Three times Arizona Diamondbacks players were robbed of awards

Let's look at three different times an Arizona Diamondbacks player was robbed of an award they deserved more than the voted upon winner.

Arizona starting pitcher Randy Johnson throws duri
Arizona starting pitcher Randy Johnson throws duri / JEFF HAYNES/GettyImages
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Luis Gonzalez
1999 Gold Glove

Luis Gonzalez’s first year in Arizona was a turning-the-corner moment in the left fielder’s career. Gonzalez had been a solid hitter from 1991 to 1998 with the Houston Astros and Detroit Tigers. But while 1999 would be the best season of his career up to that point, it would be the start of one of the best five-year stretches in Diamondbacks history. But what while Gonzalez was mostly known for his hitting, his fielding prowess went unjustifiably unnoticed.

In Gonzalez’s first year patrolling left field for the Snakes, he racked up +19 total zone runs. Only two National League outfielders had more than Gonzalez did. That was Andruw Jones and Mike Cameron. So it would only make sense that Gonzalez took home one of the Gold Gloves, right?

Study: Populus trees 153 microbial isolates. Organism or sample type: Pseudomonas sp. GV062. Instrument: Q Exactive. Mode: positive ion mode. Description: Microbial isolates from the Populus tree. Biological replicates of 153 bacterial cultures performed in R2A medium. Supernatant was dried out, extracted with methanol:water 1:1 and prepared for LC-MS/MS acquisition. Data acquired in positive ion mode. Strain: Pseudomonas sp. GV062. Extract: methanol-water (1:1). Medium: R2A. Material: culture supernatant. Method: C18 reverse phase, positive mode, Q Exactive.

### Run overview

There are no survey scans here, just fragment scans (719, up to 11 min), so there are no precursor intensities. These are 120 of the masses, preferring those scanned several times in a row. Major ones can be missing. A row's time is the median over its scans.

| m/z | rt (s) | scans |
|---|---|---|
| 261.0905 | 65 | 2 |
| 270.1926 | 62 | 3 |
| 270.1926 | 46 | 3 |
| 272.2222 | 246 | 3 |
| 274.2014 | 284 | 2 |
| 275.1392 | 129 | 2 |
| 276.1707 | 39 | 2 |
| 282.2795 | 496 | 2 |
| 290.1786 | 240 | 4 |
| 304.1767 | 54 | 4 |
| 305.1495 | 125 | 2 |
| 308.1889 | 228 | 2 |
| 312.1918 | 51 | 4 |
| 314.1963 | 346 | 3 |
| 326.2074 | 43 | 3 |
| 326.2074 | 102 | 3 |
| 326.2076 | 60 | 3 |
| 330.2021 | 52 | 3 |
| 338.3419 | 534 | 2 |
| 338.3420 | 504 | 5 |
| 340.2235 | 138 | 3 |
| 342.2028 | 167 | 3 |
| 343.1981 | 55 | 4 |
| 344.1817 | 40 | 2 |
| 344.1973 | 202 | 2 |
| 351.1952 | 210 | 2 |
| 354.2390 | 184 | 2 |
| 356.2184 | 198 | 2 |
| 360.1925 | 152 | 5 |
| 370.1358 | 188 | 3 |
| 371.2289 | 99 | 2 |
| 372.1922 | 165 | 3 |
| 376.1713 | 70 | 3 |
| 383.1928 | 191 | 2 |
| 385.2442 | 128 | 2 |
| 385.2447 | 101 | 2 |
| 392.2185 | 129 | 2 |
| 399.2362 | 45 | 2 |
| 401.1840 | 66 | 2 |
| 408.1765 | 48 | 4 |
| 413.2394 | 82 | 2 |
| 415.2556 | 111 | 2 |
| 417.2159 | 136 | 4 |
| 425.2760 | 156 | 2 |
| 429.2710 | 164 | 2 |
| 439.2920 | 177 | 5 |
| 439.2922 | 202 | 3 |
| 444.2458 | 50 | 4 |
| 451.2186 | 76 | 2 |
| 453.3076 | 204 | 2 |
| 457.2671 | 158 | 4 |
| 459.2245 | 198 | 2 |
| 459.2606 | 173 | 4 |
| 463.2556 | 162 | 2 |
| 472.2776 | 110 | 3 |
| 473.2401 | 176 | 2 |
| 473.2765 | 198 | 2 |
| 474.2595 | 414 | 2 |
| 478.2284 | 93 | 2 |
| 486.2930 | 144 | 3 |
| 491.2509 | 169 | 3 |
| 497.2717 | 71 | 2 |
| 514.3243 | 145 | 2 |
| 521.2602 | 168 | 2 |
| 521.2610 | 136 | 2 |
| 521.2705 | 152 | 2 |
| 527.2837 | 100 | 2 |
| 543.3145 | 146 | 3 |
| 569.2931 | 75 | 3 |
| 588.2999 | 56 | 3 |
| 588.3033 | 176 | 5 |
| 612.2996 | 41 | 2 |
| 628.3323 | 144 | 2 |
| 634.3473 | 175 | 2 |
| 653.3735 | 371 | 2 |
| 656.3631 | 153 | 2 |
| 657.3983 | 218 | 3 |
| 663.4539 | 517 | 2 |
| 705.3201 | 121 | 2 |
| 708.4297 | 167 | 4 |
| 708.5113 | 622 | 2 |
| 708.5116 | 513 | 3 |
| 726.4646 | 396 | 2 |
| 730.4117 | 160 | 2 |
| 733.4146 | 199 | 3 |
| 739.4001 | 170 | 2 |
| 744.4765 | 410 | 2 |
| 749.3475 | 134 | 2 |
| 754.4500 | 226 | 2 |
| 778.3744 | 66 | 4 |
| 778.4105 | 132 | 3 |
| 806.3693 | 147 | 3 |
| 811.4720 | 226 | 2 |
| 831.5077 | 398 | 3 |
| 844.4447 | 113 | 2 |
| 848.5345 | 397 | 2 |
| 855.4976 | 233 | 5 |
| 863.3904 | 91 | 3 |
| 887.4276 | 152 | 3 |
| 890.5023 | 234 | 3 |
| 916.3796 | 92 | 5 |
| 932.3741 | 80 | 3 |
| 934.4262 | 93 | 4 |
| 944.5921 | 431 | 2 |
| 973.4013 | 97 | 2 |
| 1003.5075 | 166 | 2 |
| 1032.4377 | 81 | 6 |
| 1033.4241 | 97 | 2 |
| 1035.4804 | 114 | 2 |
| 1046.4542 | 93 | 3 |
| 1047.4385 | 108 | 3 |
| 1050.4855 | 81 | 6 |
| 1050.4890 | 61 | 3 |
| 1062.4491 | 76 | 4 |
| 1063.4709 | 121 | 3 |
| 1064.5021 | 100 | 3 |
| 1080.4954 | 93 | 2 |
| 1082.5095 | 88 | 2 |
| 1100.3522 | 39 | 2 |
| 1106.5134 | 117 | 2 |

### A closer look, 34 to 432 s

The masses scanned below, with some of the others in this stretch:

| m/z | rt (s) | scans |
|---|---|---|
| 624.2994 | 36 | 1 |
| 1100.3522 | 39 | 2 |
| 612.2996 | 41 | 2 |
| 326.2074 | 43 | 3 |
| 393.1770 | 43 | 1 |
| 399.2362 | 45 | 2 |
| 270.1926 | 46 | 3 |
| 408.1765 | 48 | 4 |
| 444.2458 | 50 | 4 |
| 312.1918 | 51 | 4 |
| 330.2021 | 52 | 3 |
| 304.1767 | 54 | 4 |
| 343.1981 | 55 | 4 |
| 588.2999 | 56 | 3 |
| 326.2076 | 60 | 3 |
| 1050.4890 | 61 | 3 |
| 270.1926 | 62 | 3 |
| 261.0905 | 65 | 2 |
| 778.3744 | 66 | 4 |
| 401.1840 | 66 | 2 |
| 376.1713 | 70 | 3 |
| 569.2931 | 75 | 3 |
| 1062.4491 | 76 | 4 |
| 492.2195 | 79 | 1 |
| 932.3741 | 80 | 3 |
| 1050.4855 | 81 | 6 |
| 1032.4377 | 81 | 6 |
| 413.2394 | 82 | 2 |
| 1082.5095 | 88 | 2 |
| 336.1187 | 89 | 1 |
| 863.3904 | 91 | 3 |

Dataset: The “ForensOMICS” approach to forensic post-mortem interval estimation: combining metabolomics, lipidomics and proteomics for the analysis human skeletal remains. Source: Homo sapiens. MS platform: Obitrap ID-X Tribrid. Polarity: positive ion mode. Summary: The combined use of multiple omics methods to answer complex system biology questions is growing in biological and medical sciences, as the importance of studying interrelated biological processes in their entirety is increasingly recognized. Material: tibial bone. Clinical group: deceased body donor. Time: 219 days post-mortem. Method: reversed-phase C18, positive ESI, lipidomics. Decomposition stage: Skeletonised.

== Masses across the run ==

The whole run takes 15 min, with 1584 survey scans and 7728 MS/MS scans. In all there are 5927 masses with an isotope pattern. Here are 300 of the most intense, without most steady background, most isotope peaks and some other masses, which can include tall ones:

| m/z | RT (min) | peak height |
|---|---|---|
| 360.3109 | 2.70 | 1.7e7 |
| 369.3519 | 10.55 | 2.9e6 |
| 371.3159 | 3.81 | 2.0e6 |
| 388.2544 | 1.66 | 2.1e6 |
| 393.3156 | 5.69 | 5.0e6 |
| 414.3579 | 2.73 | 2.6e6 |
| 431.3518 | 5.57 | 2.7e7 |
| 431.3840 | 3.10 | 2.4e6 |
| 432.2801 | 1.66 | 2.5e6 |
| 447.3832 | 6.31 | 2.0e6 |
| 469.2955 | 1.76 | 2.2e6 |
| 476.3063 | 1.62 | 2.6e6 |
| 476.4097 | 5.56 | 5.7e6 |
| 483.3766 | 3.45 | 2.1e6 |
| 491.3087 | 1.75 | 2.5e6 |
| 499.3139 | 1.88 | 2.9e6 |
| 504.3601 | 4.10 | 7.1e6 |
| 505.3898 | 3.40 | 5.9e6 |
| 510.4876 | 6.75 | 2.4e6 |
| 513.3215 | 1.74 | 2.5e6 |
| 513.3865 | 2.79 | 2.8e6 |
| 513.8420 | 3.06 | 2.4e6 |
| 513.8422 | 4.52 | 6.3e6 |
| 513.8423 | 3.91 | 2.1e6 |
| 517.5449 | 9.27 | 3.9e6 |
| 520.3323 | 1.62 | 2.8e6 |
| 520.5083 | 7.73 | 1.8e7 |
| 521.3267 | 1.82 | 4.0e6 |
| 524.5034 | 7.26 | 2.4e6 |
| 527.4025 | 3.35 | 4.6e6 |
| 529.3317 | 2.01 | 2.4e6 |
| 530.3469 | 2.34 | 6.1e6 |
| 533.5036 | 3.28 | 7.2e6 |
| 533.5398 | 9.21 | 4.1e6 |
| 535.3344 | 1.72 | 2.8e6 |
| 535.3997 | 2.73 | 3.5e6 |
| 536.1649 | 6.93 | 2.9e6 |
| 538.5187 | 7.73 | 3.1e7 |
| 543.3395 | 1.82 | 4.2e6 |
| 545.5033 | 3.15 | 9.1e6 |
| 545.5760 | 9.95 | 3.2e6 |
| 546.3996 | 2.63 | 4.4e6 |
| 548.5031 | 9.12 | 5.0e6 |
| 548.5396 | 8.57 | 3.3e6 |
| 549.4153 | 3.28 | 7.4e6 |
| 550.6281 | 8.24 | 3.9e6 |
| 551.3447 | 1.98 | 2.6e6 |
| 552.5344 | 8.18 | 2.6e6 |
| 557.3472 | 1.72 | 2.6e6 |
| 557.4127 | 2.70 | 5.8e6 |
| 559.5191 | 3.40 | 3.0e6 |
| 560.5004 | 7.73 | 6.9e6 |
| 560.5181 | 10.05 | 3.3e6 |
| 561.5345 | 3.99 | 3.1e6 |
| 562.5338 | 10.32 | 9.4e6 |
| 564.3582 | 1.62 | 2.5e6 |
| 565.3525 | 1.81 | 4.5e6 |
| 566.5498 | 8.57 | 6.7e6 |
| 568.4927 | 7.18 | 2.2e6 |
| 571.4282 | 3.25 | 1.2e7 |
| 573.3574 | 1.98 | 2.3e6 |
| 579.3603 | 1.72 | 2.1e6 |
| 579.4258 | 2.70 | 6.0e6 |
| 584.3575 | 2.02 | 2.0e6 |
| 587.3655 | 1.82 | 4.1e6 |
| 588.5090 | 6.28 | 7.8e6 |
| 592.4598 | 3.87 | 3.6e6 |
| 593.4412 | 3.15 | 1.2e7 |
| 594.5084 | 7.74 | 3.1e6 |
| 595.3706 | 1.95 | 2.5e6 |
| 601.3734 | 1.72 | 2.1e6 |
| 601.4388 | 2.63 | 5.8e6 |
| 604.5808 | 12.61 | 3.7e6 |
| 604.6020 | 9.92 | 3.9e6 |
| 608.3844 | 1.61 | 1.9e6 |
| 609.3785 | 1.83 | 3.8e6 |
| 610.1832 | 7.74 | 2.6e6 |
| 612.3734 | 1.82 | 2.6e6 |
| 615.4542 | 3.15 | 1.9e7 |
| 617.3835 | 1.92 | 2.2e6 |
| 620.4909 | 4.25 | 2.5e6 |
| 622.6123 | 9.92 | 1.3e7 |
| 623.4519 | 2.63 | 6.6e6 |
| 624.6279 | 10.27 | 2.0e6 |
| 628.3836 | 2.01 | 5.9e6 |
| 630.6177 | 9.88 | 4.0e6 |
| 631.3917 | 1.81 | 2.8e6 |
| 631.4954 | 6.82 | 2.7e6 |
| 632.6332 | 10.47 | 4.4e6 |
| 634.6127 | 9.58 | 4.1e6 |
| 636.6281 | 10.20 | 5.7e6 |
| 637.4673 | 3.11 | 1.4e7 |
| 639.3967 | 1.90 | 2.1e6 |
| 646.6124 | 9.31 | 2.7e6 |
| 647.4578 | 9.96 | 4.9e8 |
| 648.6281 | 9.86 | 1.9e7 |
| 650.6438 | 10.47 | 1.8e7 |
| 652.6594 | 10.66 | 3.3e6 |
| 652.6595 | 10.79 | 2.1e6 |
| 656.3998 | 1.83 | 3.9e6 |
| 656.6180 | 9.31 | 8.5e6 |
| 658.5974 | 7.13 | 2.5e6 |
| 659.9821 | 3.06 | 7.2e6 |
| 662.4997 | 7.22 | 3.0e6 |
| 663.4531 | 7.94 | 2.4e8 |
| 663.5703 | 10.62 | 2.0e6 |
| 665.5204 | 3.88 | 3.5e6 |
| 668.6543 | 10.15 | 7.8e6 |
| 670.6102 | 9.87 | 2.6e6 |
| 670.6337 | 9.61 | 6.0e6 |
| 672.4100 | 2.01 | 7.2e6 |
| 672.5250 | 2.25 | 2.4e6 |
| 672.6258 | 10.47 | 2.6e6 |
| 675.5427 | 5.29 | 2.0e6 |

Well, nobody was going to argue against Jones getting a Gold Glove. He had +36 TZR and is historically one of the greatest defenders of all time. The second Gold Glove went to teammate Steve Finley. Finley didn’t steal the award from Gonzalez. Sure, his +17 TZR was inferior to Gonzalez and Mike Cameron, but his glovework in center field was definitely deserving of some recognition.

The man who stole the award from Gonzo was now Hall of Fame outfielder Larry Walker. Walker had -8 TZR. This is easily a case where notoriety and hitting played a part in Gold Glove voting. Walker had taken home a Gold Glove in four prior seasons in the 1990s. The Rockies outfielder also led all NL hitters in each of the three triple-slash categories, taking home what I like to dub the Triple-Slash Crown.

It happens less frequently today, but there have definitely been times when offensive performance swayed voters' opinions on an award that should only consider defense. As we see with some winners, name recognition and pedigree influence votes much more than it should.